6. With iPhones, editing apps, and the popularity of Instagram everyone seems to think they are a photographer. Does that affect your business at all?
No, it doesn’t. I’m highly skilled. I know how to manually take a great image. I can manipulate light, I’ve spent years honing my craft, working on composition, creating my own editing style. I love that everyone has such immediate access to photography these days! It’s wonderful that everyone gets to be so creative. But just having access to a smartphone doesn’t suddenly make you a photographer. My clients book me for my vision, my style, and for me as a business owner and person.
7. For those trying to build their personal brands, it can be hard to think of photos to take, especially when we aren’t traveling or doing anything super exciting. Any content suggestions or tips?
I’m going to make a shameless plug here, because the ebook I just released, “How To Take Beautiful Instagram Photos” has a whole chapter dedicated to popular Instagram themes and lots of ideas of photos to take! I’ve created a discount code, just for BossLady readers: BOSSLADY001.
But to get you started, I suggest trying this exercise: Pick a theme. Perhaps it’s the color blue. Grab your camera or smartphone, and head out for a walk for an hour. Along the way, keep an eye out for the color blue. What do you see? Do you notice anything new? Take photos along the way of anything and everything which inspires you. You might come away with nothing at all, but you might also randomly take an image which you otherwise never would have! It can open your eyes to something totally new.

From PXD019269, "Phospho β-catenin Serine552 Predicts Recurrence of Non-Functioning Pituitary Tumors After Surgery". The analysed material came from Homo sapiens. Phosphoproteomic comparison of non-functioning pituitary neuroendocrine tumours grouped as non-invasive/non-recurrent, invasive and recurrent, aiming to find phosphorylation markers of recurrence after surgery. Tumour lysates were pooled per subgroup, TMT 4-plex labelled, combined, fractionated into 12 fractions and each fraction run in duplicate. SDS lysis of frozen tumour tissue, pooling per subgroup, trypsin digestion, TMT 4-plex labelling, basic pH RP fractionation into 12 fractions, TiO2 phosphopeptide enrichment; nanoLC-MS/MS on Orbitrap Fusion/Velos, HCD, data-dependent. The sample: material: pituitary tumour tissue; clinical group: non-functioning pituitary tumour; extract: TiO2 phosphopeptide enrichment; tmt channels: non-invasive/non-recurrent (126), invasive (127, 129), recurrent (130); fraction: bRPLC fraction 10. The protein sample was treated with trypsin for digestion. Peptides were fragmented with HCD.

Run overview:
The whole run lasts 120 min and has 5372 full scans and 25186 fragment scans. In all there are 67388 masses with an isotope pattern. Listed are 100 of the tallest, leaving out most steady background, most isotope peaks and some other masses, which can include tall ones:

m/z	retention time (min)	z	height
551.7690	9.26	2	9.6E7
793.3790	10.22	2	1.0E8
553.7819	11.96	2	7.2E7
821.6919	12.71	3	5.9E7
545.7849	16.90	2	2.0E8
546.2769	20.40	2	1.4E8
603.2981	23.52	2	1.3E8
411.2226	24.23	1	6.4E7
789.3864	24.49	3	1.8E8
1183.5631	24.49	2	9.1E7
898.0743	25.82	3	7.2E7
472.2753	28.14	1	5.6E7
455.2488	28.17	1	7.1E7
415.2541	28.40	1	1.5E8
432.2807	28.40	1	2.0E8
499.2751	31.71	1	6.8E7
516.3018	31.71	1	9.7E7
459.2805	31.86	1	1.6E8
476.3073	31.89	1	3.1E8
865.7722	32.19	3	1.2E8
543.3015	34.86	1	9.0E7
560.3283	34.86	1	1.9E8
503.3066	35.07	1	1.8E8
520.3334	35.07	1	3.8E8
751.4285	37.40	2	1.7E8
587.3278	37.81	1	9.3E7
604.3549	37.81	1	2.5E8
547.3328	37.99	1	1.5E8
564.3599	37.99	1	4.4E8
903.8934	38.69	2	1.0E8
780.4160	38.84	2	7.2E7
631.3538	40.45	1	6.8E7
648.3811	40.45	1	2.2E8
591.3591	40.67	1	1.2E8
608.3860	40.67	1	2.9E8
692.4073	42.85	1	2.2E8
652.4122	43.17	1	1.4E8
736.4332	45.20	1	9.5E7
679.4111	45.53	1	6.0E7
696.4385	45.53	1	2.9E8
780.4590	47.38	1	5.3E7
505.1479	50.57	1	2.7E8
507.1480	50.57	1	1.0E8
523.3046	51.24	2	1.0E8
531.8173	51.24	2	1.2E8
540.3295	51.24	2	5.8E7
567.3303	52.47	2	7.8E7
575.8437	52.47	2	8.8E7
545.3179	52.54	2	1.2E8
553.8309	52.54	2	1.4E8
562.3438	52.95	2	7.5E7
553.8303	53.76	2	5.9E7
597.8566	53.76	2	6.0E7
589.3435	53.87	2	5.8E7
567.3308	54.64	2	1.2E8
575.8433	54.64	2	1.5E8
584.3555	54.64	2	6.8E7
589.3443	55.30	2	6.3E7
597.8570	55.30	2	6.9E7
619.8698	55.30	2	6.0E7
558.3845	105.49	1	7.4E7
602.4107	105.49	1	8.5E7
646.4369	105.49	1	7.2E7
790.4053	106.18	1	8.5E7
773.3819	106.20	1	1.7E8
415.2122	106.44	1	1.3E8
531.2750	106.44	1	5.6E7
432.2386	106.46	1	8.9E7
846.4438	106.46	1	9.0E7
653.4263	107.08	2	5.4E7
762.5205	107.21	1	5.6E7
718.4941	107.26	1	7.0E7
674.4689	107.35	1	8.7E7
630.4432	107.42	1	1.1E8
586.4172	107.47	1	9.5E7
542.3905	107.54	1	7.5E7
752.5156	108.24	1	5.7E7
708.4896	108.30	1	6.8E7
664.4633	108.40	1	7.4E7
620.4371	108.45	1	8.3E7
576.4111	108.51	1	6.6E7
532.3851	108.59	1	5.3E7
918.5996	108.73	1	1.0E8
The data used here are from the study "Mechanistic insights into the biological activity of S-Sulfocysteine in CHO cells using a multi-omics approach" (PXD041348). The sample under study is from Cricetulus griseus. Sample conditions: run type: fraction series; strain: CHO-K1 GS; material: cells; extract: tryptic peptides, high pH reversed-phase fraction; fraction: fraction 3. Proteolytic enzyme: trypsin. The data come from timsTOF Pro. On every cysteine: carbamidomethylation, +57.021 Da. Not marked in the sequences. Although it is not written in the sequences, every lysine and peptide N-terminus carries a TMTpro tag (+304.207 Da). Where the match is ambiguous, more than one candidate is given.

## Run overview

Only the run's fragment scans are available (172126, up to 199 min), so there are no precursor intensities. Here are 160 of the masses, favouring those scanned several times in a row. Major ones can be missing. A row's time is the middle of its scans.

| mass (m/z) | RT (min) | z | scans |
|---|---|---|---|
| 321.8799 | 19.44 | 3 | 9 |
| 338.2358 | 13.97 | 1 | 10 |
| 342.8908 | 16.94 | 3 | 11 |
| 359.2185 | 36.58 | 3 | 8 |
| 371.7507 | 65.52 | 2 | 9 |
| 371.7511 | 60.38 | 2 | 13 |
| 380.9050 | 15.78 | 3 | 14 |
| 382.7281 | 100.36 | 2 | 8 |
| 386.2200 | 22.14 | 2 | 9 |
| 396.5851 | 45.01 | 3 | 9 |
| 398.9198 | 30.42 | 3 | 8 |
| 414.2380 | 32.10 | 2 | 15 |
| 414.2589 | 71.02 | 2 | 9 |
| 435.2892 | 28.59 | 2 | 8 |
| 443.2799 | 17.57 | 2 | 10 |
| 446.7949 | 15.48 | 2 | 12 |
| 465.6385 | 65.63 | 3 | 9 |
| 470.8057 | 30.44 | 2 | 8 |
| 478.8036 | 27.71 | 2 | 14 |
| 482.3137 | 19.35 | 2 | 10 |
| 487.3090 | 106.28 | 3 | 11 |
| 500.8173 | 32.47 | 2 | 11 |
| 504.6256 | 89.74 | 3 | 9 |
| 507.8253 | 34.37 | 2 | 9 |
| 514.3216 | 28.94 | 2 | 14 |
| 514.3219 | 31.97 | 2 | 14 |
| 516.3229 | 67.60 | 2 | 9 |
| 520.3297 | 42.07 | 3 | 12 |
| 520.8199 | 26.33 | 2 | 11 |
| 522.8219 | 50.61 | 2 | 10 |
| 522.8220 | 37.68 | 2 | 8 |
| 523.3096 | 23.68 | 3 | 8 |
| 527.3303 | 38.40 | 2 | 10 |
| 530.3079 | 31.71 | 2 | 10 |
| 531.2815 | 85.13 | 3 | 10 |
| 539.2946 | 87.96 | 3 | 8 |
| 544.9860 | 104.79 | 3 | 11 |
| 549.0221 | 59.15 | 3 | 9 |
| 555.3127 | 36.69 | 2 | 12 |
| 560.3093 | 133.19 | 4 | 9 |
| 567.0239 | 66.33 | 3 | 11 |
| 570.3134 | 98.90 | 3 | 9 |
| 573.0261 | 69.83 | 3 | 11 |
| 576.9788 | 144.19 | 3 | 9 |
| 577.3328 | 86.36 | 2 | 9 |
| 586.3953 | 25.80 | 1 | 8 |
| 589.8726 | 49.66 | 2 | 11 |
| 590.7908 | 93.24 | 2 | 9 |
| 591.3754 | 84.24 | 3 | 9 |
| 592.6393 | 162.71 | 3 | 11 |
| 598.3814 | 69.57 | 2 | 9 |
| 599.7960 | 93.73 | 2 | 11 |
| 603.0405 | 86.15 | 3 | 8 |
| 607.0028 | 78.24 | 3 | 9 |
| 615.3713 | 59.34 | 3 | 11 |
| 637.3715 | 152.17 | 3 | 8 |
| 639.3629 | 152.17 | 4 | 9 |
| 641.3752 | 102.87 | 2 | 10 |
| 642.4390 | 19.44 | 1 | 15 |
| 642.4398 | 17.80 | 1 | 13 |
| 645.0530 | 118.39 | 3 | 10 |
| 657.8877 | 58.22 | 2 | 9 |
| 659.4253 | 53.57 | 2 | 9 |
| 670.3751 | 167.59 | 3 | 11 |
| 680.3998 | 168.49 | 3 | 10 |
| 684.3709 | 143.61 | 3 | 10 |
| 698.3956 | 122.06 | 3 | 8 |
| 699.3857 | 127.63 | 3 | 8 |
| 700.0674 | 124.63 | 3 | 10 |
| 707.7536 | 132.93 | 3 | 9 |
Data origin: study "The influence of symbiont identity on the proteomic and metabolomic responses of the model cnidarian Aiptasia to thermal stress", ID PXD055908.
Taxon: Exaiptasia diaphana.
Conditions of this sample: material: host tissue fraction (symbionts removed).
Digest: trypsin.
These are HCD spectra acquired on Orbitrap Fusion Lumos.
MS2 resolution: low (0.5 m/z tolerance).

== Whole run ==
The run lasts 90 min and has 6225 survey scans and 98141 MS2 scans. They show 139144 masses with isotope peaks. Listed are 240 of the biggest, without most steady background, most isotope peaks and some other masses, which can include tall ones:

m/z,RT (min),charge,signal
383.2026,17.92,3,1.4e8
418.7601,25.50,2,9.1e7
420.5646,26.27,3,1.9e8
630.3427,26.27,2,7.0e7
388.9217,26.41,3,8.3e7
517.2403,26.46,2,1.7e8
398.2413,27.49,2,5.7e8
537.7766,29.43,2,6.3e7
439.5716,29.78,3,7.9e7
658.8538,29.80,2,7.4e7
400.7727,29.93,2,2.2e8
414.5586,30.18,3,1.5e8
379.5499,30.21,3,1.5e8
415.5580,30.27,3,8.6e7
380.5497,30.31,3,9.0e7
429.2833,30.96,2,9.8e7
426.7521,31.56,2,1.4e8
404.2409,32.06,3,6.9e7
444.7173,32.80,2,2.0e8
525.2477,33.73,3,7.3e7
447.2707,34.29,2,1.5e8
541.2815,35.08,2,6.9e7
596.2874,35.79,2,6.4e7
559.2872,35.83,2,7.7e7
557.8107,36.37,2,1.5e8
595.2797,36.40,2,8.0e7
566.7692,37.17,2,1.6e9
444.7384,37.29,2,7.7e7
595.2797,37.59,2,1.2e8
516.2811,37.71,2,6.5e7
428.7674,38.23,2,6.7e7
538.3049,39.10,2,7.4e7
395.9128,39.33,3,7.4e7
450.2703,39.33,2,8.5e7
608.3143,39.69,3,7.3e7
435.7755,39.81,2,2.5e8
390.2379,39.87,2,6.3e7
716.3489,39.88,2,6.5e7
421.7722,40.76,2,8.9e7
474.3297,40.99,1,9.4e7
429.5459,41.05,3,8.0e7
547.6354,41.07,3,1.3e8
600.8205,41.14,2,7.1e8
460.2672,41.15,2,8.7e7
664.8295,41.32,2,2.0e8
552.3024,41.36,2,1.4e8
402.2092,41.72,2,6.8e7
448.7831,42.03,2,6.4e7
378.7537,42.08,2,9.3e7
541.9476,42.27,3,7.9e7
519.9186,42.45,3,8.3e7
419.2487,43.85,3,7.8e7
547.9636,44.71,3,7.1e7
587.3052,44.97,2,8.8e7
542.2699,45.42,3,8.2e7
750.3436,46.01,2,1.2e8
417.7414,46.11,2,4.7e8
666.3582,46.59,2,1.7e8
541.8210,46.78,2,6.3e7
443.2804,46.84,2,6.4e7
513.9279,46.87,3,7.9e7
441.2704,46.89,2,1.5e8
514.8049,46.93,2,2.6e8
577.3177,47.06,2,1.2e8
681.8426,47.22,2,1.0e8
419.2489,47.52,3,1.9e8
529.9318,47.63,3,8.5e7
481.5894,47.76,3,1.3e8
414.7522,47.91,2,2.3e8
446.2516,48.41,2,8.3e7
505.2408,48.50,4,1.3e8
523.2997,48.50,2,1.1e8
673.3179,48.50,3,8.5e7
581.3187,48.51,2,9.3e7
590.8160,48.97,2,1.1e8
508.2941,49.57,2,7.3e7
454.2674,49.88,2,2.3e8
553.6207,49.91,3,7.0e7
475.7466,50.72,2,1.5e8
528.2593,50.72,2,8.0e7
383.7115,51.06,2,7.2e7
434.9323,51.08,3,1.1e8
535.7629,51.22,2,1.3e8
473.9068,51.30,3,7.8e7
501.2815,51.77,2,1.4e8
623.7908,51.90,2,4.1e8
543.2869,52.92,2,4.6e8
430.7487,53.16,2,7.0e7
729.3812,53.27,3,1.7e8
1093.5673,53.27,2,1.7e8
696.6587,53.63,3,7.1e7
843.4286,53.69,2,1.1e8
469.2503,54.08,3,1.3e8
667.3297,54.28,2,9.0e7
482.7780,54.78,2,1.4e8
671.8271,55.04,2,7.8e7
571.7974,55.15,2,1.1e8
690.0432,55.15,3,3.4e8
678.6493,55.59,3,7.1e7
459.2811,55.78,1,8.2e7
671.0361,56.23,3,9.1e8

8. If you could go back and tell yourself one thing before you started your business, what would that be?
To trust myself. To go with the flow. To not worry about what other people might think, and do what works best for me, not what I think other people want me to do.
9. What inspires you and fuels your creativity?
Nature, without a doubt. Going somewhere new. Getting out of my comfort zone. But also, fashion! I love clothes so much. They inspire me massively.
In terms of fuel for my creativity: I need space. Time to myself. Time to reflect. Calm. Quiet. Time away from work can be hard, but always fills my creative fuel tank right up! Surrounding myself with other creative people who inspire me, that’s also incredibly inspiring.
10. Who is a #BossLady you admire and why?
Oh gosh, so many. My best friend, Anna Clark, she’s an incredible creative and human being. Estée Lalonde for being such a powerful woman. I’m loving Alex Beadon right now. Her podcast is incredible. And my mum and grandmother, always.
Just for fun…
Favorite time of day to photograph: It’s so cliché but it has to be golden hour.
One item I can’t live without: not an item, but my dog.
Photographer idol: Paolo Roversi
Cocktail of choice: I don’t drink!
This Disney princess hair I most covet: Rapunzel, always.
If I could be anywhere in the world right now, I’d be in: right where I am, now.